Day 5 to NZ – Motoring, Motoring Now We Go…

Distance to Opua, NZ: 347.5 NM

ETA: Some time Wednesday afternoon, 11/25/15

Still no wind. At one point we had a hint of some maybe wind late this morning when it crept up to six whole knots of breeze. But this was from the North, directly behind us. The only real effect was to make it hotter on the boat and make the main flop around more. Imagine riding a bike at 10 mph with a 10 mph breeze at your back – it would feel like there is no wind at all.

At least with half a knot of wind we still get to feel a seven knot breeze in our faces from the boat’s motion.

We we motor like this we almost always have the main sail out. There are several reasons for this. First, there may actually a few knots of errant wind. In any direction other than right in front or dead behind us that may actually get us a small wind increase. But the second and more important reason is roll stabilization.

When I say it’s “flat” out here, that is relative. It’s not flat like a mill pond on a windless morning right after sunrise. The ocean is always lumpy and bumpy and even without wind driven waves there is frequently some long, rolling swell coming from somewhere. This swell can give the boat an unpleasant rolling motion if it’s from the wrong direction. With no sails out the motion can be quite violent. The main sail can act like a giant stabilizer or air brake that greatly muffles the rolling motion.

This morning I took the three a.m. to seven o’clock watch for a change. Just after sunrise at six o’clock we were briefly joined by a small pod of dolphins, but they were far off and didn’t stick around to visit. I only saw them surface twice, it wasn’t enough of a visit to justify waking anyone up for it.

Sometime in the next few hours we’ll transfer the fuel from the reserve 300L tank into the main tank which is now less than half full and has plenty of room in it. That should be our big excitement for the afternoon. The process isn’t very time consuming; I turn on a pump and run it until the reserve tank gauge reads empty. If I’m feeling ambitious I can open up the floor and look in the tanks to eyeball how much fuel is really left, and to make sure I moved all 300 liters into the main tank.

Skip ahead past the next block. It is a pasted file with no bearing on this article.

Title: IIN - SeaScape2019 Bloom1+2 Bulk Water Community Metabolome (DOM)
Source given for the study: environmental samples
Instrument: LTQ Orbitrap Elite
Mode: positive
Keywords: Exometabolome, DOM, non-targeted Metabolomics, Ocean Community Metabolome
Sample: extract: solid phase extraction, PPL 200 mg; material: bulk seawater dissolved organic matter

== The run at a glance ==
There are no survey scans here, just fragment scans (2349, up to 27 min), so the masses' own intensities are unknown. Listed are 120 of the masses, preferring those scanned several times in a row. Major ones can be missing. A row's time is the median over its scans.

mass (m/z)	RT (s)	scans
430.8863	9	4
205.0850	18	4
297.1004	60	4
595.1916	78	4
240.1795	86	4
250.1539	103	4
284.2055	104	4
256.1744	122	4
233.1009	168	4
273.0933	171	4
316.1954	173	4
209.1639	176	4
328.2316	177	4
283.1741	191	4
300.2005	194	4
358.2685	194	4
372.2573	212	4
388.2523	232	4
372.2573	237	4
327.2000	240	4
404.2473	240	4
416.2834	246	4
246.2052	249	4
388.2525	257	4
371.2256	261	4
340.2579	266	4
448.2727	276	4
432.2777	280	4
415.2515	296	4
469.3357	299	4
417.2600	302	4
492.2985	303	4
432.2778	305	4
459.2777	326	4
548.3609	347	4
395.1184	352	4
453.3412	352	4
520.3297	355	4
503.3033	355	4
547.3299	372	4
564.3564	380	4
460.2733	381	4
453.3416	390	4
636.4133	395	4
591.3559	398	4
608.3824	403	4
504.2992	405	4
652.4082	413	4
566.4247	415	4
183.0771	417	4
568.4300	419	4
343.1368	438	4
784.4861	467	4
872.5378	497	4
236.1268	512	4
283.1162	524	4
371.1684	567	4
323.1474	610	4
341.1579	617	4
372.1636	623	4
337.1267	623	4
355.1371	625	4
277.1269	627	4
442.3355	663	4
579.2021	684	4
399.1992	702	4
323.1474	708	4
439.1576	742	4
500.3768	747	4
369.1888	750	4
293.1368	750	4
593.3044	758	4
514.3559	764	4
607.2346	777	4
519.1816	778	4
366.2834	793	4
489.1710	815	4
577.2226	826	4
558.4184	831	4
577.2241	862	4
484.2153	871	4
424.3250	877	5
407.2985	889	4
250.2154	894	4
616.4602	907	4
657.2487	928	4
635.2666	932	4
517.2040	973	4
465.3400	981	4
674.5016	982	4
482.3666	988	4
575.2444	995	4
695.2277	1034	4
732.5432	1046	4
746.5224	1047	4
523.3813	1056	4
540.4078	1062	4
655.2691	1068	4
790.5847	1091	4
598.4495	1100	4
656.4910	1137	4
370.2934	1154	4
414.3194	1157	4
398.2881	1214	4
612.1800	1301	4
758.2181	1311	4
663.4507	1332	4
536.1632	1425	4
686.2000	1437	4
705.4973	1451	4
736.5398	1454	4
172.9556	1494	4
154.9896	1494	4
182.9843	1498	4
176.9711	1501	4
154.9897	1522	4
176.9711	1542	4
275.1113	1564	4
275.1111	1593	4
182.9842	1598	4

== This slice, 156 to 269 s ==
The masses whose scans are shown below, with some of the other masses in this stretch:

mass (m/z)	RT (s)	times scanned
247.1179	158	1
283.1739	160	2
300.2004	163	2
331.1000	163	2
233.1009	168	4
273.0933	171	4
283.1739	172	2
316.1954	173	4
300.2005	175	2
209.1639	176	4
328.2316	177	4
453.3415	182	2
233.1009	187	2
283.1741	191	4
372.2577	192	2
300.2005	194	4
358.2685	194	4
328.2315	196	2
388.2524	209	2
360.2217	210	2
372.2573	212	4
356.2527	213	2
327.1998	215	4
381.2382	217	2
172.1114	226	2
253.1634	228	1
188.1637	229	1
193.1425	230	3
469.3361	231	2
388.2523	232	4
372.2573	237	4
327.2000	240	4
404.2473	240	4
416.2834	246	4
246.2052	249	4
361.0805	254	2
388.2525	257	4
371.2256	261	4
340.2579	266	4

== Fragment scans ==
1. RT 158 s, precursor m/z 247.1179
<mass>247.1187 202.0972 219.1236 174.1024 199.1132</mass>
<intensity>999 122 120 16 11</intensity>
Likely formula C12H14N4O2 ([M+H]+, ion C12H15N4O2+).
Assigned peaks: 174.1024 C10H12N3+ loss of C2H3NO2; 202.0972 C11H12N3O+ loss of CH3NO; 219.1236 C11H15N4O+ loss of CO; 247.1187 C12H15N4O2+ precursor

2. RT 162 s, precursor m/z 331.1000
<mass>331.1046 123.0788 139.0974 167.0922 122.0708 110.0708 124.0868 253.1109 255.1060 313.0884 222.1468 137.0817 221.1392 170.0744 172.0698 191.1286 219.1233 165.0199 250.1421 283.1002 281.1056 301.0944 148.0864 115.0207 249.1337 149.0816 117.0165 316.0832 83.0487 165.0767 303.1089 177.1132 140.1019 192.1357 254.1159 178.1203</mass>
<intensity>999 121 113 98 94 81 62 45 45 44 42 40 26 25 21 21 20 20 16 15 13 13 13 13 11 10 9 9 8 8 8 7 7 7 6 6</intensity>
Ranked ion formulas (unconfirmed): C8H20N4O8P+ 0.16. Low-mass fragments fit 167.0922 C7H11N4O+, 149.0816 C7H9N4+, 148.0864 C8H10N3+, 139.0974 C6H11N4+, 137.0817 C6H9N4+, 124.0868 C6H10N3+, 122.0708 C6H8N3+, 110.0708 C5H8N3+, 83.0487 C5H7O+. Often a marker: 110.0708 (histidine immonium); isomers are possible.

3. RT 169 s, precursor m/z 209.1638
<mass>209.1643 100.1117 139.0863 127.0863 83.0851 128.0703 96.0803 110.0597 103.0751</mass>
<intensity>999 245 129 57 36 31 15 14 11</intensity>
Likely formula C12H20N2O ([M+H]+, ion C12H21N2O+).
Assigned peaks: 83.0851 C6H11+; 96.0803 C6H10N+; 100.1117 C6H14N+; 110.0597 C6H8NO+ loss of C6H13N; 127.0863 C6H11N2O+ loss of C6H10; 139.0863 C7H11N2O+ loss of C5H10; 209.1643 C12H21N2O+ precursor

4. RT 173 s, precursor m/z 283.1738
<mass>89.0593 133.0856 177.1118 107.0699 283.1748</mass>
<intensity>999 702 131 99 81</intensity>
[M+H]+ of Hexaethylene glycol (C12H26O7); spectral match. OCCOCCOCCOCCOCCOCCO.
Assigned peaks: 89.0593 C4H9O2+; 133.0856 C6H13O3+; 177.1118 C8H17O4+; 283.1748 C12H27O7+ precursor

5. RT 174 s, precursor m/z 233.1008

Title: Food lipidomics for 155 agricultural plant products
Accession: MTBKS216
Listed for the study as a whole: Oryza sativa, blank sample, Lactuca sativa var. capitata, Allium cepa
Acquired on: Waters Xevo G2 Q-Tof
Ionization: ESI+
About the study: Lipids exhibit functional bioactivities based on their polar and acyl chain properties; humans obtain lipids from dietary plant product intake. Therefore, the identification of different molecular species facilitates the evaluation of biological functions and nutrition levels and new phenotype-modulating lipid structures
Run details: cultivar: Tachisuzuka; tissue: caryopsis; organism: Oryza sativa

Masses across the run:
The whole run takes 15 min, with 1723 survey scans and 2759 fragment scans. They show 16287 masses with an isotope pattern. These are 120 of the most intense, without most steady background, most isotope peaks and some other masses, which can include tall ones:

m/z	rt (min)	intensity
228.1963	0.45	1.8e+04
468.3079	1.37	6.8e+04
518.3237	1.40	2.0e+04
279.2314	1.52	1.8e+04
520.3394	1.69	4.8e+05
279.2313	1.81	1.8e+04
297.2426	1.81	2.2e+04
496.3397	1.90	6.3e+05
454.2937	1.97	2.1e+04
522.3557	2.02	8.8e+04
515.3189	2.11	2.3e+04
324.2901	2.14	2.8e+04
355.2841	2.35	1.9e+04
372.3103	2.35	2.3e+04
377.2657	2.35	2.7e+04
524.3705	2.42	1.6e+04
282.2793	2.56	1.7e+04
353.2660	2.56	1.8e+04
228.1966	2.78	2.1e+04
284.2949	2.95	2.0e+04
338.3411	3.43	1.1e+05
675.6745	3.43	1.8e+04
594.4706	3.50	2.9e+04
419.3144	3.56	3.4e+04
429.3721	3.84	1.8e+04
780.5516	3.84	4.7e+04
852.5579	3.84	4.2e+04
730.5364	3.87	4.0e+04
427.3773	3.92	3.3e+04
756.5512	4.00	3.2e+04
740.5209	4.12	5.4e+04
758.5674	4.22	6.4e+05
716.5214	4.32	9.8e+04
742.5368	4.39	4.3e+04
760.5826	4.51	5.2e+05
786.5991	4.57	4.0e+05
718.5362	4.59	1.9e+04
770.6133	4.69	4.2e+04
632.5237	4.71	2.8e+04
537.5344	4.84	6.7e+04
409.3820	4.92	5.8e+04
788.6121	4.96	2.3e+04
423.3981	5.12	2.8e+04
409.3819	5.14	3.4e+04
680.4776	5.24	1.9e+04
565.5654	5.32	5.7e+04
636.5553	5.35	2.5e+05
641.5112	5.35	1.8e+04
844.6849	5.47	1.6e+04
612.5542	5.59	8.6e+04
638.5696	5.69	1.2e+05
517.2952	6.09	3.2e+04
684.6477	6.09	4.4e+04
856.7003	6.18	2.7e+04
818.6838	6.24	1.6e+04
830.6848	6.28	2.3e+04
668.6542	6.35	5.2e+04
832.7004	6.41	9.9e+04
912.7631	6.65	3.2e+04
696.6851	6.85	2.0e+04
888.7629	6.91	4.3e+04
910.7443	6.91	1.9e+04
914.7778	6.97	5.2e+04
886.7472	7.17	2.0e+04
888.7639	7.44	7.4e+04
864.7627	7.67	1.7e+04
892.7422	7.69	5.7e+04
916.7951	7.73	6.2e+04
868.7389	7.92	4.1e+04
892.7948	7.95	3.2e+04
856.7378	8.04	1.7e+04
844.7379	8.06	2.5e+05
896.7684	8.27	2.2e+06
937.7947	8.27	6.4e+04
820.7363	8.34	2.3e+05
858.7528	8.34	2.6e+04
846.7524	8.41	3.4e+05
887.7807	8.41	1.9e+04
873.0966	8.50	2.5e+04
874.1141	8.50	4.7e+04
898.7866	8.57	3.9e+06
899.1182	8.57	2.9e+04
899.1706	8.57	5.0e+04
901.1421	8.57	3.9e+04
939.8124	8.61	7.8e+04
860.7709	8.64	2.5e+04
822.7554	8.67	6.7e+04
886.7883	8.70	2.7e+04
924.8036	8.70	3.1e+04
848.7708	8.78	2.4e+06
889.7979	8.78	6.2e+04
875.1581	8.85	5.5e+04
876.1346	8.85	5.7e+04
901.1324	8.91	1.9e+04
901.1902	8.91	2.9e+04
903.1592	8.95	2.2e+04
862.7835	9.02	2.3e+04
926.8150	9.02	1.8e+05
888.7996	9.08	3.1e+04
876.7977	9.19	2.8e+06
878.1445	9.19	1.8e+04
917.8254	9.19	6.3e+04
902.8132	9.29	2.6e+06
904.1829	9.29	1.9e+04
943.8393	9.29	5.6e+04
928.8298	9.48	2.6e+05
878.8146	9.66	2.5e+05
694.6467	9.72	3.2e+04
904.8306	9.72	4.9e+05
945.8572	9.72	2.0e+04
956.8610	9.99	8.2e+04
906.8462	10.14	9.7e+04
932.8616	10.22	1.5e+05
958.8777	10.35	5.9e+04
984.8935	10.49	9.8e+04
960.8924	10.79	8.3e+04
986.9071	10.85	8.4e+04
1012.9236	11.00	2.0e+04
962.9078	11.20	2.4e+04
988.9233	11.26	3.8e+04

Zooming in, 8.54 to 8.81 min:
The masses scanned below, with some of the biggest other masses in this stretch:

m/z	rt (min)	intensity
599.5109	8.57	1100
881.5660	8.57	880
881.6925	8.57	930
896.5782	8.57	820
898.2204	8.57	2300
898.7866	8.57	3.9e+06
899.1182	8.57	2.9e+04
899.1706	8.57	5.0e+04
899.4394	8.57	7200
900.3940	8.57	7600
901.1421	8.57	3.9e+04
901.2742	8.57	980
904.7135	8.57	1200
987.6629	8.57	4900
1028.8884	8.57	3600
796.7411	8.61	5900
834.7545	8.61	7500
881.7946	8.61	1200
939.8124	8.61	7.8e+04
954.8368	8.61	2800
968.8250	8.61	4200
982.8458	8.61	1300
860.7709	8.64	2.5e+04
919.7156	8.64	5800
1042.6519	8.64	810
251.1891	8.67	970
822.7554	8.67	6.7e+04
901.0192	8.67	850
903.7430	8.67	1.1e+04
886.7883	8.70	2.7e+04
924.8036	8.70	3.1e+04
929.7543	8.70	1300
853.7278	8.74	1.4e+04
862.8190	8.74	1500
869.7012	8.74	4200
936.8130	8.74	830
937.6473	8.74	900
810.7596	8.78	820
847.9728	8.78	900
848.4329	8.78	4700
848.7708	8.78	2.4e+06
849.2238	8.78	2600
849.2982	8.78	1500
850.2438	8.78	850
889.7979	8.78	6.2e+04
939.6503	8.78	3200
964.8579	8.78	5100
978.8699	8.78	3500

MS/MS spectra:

There is one other reason we cruisers hate motoring. It’s not just the noise of the engine, the smell of the exhaust (when the wind is from behind), and the motion of the boat. Refueling is also an expensive nuisance and can be a lot of work. Fuel in Fiji is sold at a fixed price by location – from $1.68 to $1.72 FJD per liter. One Fiji dollar is currently just under $.50 USD, which amounts to a cost of about $3.20/gallon which isn’t bad. New Zealand will not be so cheap to re-fuel, though the dollar is stronger this year compared to last.

One added fun feature of fueling in Savusavu is the lack of any waterfront fuel facilities. In Port Denarau there was a floating fuel dock we could pull up to which makes fueling easy. Someone pumps while someone looks in the tank with a flashlight to monitor the fuel level until it’s full.

Without a dockside pump it’s jerry cans and jugs. We did this in Trinidad once, where one was allowed to buy up to 100L of fuel per day at a gas station and jug it to your boat at a cost that was about 1/6th of the “Tourist Boat Price” at the fuel dock. It was our first time like this and it took days of going back and forth in the dinghy with five 20L jerry cans. Then the jugs had to be poured into the tanks, a sloppy, smelly, and grueling process trying to to make a mess while holding heavy, dirty jugs to pour.

In Savusavu a local gas station would, for a 10% surcharge, deliver their own 25L jugs to the dinghy dock of our choice and put them right in the dinghy for us. Back on Evenstar, all be had to do was lift the jugs up on deck and move the fuel to the tanks. We had discovered hand pumps we Tahiti for transferring fuel that functioned as siphons. Brilliant little things – the hand pump just primed the siphon if you kept the tank elevated and the fuel ran in on it’s own. That whole process was a lot quicker and easier than the refuel in Trinidad, thanks to the cheap siphon pumps. We ended up taking on about 645 Liters into the tanks before we left, not including the 80L on deck in the four jerry cans.

Other than that it’s no real change from yesterday. Unexciting is good, if expensive.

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2 Comments

  1. While you have no wind – we have too much! Northerlies every day this week and we want to sail North to the Marlborough Sounds. Cook Strait is not a fun place to be with 50kt Northerlies blowing.
    Ah well still plenty of work to do on the boat in the mean time!

  2. Jim Bousquet says:

    Wishing you all Happy Thanksgiving and a windy end of November 2015. Continue your safe travels Porters. 27 degrees Fahrenheit this AM in Providence. Your complaints don’t seem such a bother now do they!! Best to you all from up North.

    Jim Bousquet and Gwenn Delourme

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